investing Is Moving Up
speaking, investors have two types of
strategies to pursue: active and passive.
Recently, passive investing has gained
popularity. In 2013, for example, net
investments into passive equity funds
topped $60 billion, versus $3.4 billion
tor active funds.
you be an active or a passive investor,
or should you use both methods? To make
an informed decision, you should know
on a benchmark
Historically, investing was an active
endeavor, in today's terms. (This discussion
will focus on stocks, but the principles
apply to all investment securities.)
1: In the early 20th century, youngjohn
Smith could pick his own stocks, perhaps
based on the proverbial hot tip, or he
could buy stocks suggested by his securities
broker. In the middle of the century,
John's choices expanded. He could hire
a professional money manager to pick stocks
for him (assumingjohn had a sizable amount
to invest), or he could put his money
into a publicly offered fund and let the
fund manager select the fund for him.
all of these modes, John hoped that the
stocks he owned, directly or through a
fund, performed well. He was following
an active investment strategy.
the 20th century moved toward its end,
investors had another option: They could
invest in an index fund. Such funds do
not rely on stock picking; they allow
individuals and institutions to invest
in a broad segment of the stock market.
2: John's granddaughter Sue Jones
decided to invest in a fund that tracks
the S&P 500 Index, a benchmark for
large company U.S. stocks. This fund (and
Sue, as a shareholder) holds the stocks
in the index. As the broad stock market
goes up or down, the value of Sue's investment
flows and ebbs.
mentioned, index funds, such as the one
in which Sue invests, have become widespread.
You can find funds tracking indexes of
bonds, small company stocks, foreign stocks
and other asset classes.
example can illustrate capitalization
weighting of index funds.
500 Index Fund, a market cap mutual
fund, has over 3% of its assets
invested in Apple stock (its largest
holding), as of this writing.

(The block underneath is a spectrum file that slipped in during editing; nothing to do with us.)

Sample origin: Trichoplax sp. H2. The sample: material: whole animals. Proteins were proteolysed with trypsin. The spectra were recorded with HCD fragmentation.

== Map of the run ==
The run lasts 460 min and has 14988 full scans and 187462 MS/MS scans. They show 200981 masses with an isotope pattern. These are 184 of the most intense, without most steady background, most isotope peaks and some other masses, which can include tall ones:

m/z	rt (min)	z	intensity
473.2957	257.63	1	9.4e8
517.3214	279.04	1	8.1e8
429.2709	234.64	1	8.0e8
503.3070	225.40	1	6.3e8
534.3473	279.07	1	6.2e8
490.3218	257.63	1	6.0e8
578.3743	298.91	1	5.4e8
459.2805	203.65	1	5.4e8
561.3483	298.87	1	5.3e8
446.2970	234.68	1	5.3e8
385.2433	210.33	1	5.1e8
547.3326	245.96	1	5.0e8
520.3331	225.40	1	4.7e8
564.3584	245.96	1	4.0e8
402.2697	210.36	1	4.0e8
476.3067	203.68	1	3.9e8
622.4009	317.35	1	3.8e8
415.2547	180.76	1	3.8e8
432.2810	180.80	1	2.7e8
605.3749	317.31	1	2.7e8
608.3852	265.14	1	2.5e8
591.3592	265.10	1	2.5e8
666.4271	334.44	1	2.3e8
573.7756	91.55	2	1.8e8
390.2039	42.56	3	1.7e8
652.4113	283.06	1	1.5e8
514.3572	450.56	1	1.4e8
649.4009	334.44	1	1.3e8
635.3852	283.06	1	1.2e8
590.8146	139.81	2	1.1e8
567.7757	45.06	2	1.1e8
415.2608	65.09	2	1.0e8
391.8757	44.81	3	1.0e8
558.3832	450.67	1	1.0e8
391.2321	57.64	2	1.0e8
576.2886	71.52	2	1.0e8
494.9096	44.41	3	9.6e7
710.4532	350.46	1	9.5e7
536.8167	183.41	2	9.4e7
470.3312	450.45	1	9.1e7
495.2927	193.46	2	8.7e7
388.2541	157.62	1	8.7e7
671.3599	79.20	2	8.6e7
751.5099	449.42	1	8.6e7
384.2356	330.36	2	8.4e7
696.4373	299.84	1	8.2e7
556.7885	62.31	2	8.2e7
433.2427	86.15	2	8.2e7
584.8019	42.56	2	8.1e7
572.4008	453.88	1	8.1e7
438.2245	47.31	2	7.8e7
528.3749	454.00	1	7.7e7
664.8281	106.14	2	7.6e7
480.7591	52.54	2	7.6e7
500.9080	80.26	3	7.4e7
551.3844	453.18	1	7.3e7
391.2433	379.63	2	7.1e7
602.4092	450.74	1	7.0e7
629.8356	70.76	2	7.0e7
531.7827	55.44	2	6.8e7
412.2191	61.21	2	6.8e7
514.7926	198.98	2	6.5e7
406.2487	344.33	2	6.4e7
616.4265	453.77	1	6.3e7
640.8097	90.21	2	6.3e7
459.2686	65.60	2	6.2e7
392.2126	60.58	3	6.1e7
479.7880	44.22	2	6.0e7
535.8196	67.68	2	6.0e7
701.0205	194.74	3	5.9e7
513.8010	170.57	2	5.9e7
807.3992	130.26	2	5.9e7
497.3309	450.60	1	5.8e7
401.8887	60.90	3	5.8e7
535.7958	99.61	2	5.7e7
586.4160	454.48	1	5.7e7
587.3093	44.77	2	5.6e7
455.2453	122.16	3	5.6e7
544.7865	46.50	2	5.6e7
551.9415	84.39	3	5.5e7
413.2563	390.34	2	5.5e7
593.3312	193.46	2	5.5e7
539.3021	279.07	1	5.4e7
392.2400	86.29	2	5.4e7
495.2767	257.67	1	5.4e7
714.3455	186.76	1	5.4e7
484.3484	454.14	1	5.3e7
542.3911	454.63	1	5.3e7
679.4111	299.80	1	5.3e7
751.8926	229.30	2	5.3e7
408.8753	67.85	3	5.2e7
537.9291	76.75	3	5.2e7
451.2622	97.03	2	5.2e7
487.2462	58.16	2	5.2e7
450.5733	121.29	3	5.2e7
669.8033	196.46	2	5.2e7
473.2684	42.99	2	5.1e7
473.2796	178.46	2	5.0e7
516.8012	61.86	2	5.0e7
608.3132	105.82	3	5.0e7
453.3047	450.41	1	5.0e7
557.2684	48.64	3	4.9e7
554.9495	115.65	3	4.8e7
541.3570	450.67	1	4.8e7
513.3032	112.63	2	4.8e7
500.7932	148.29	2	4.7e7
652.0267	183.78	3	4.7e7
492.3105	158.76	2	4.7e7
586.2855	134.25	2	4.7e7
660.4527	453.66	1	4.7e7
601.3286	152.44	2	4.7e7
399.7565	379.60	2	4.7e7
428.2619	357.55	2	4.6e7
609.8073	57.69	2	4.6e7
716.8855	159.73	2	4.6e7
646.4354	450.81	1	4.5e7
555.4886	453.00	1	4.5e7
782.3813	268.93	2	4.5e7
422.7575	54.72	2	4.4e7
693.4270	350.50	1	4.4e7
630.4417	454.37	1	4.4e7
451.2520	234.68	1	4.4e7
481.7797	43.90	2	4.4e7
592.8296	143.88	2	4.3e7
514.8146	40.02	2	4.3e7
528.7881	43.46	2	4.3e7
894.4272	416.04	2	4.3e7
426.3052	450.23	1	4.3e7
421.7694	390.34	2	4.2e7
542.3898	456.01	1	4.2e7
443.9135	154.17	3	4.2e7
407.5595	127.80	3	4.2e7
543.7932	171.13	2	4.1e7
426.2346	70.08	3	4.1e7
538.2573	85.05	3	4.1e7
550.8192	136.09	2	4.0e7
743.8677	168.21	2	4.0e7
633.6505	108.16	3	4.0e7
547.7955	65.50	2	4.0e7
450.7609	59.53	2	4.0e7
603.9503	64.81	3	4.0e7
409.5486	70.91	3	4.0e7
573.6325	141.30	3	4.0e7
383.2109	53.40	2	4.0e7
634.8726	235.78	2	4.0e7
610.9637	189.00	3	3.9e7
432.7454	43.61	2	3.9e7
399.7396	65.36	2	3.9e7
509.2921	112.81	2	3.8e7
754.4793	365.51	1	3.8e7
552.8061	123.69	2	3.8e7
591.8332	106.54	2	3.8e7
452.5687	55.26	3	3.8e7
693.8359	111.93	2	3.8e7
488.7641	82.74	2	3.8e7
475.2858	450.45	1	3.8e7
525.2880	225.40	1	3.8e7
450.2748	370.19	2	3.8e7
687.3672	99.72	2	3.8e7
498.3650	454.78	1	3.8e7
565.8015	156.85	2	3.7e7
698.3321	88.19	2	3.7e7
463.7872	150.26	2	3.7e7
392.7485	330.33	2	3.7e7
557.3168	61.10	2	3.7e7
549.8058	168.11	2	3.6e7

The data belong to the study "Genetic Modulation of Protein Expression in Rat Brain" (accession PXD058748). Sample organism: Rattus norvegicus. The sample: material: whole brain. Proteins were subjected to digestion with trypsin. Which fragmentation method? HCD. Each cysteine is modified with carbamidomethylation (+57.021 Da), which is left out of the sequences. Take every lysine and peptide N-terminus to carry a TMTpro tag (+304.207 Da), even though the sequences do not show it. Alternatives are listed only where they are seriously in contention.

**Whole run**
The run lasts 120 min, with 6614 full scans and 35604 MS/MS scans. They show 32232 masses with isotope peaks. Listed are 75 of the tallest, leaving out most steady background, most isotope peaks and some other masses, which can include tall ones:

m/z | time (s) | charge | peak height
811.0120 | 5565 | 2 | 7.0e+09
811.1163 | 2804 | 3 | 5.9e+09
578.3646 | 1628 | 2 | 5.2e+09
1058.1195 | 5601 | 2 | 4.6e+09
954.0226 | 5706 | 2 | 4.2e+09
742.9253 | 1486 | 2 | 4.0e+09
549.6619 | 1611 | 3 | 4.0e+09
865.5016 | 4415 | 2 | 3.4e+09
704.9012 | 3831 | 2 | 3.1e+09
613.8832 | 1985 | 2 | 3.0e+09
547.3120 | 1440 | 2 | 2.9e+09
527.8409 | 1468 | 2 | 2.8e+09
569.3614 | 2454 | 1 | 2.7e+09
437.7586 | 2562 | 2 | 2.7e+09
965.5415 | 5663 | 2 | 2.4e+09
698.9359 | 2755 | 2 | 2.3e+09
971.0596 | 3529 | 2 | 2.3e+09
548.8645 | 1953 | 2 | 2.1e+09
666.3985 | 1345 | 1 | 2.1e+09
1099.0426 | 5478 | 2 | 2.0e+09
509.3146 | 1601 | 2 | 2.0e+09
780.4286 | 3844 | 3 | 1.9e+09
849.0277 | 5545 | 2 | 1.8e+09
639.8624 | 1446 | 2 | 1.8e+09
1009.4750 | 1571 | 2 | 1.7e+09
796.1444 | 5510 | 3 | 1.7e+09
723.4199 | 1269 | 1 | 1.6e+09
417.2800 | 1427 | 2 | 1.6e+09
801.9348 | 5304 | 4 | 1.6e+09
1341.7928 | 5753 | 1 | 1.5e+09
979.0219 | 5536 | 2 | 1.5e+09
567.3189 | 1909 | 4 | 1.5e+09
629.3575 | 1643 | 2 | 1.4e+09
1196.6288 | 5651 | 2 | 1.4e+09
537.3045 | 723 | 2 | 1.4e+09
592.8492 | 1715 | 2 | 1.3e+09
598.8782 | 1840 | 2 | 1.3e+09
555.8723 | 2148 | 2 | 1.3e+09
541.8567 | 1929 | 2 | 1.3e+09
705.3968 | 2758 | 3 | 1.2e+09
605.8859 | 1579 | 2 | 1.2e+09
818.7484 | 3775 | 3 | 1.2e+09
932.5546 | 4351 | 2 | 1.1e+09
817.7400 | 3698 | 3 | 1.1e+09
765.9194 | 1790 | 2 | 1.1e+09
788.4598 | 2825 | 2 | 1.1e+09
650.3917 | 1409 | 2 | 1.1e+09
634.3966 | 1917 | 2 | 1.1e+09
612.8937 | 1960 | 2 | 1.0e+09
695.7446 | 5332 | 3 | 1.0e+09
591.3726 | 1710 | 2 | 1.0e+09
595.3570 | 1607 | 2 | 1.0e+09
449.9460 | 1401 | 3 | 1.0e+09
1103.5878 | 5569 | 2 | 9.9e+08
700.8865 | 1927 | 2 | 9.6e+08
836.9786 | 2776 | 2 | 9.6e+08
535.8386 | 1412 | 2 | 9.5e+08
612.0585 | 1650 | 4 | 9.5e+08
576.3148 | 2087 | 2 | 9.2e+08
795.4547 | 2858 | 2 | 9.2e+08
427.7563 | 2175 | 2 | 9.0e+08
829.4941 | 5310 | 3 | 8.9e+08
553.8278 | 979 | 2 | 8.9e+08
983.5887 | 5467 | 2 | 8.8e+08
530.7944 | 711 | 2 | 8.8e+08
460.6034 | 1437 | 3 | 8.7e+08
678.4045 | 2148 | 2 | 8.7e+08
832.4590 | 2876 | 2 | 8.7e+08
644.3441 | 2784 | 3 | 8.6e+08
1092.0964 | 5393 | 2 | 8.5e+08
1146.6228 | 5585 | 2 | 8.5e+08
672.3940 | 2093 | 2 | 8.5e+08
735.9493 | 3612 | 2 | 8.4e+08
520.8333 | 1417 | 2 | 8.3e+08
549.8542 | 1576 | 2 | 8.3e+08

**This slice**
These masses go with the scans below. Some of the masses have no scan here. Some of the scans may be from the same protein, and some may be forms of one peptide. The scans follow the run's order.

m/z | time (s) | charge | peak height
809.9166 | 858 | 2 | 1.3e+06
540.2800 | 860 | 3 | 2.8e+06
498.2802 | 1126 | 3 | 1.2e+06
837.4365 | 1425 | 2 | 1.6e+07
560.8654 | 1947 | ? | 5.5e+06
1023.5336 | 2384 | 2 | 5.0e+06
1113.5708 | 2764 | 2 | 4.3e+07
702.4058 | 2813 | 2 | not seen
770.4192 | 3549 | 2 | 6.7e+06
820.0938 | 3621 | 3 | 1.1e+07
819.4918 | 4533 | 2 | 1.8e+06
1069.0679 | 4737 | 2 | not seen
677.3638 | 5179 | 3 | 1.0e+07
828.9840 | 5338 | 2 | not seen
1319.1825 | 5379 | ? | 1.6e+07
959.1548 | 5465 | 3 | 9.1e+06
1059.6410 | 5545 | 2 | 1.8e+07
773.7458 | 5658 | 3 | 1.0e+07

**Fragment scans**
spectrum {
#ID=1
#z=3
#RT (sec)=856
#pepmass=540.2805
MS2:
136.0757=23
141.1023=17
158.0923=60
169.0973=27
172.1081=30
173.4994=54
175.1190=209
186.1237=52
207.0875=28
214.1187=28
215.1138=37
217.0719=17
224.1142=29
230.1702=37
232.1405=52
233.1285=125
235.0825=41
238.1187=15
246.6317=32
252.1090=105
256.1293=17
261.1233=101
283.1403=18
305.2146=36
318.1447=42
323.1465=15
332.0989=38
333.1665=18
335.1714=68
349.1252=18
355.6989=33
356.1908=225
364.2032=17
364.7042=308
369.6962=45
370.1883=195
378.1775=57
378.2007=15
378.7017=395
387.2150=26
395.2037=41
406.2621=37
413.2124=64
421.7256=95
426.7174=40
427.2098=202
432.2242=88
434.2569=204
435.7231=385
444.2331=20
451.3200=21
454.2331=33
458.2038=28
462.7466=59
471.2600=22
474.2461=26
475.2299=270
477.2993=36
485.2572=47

indicates that the value of all
Apple shares is roughly 3% of the
value of all the shares in the benchmark
S&P 500 Index.
10 largest holdings of this fund
(including Apple, ExxonMobil, Google,
and Microsoft) make up more than
18% of the fund's assets, even though
they are only 2% of the approximately
500 companies in the index.
Assessing their appeal
With an index fund, you are assured of
participating in market moves. When large
company U.S. stocks move up by 30%, as
they did in 2013, you'll get that return
with an index fund tracking the S&P
500. You won't fall short, as you would
with an active manager who picked the
wrong stocks. Index funds tend to have
low expenses because they don't have to
support research staffs. In addition,
index funds often hold onto the same stocks,
so they may not generate unwelcome tax
bills from taking gains.
most important, many active managers have
lagged index returns over long time periods.
Although investors have tried, there apparently
is no certain way to predict which active
managers will beat their benchmarks in
With all of the advantages of passive
investing, why go active? For one reason,
there will be some active managers who
deliver returns greater than their benchmark
indexes over the next 10 or 20 years or
longer. Even modest outperformance can
make a huge difference in long-term wealth
building. In an index fund, you have no
chance of profiting from a wise manager
addition, major market indexes are primarily
"cap weighted," that is, the
stocks in such indexes are held in proportion
to the total market value of their shares.
(See the "Weight Watching" Trusted
Advice box.) At times, cap weighted indexes
become heavily tilted towards tech stocks,
oil companies, banks, or whichever market
sector is in favor. Rising prices boost
market capitalization for such companies.
When these companies lose some appeal,
as inevitably happens, the index may drop
sharply, pulling down index funds.
a better blend
Some investment companies have attempted
to improve the performance of traditional
cap weighted index funds by devising "enhanced"
indexes, then offering funds to track
those indexes. These include equal weighted
indexes: each stock in an S&P 500
index fund might be represented by Vsoo
of the fund's assets, for instance. Alternatively,
major indexes might be tweaked to give
more weight to stocks that pay dividends
or to stocks that historically have been
less volatile than the broad market.
enhanced index funds have an active component:
They're designed to accentuate some attribute
the fund sponsor believes will improve
results. Many enhanced index funds are
relatively new, so it may be too soon
to judge the success of these efforts.
However, the basic rule applies to all
funds, whether they're active or passive
or somewhere in between. Before investing,
you should know how the fund will operate
and be comfortable with its approach.
Source: September 2014 AICPA Client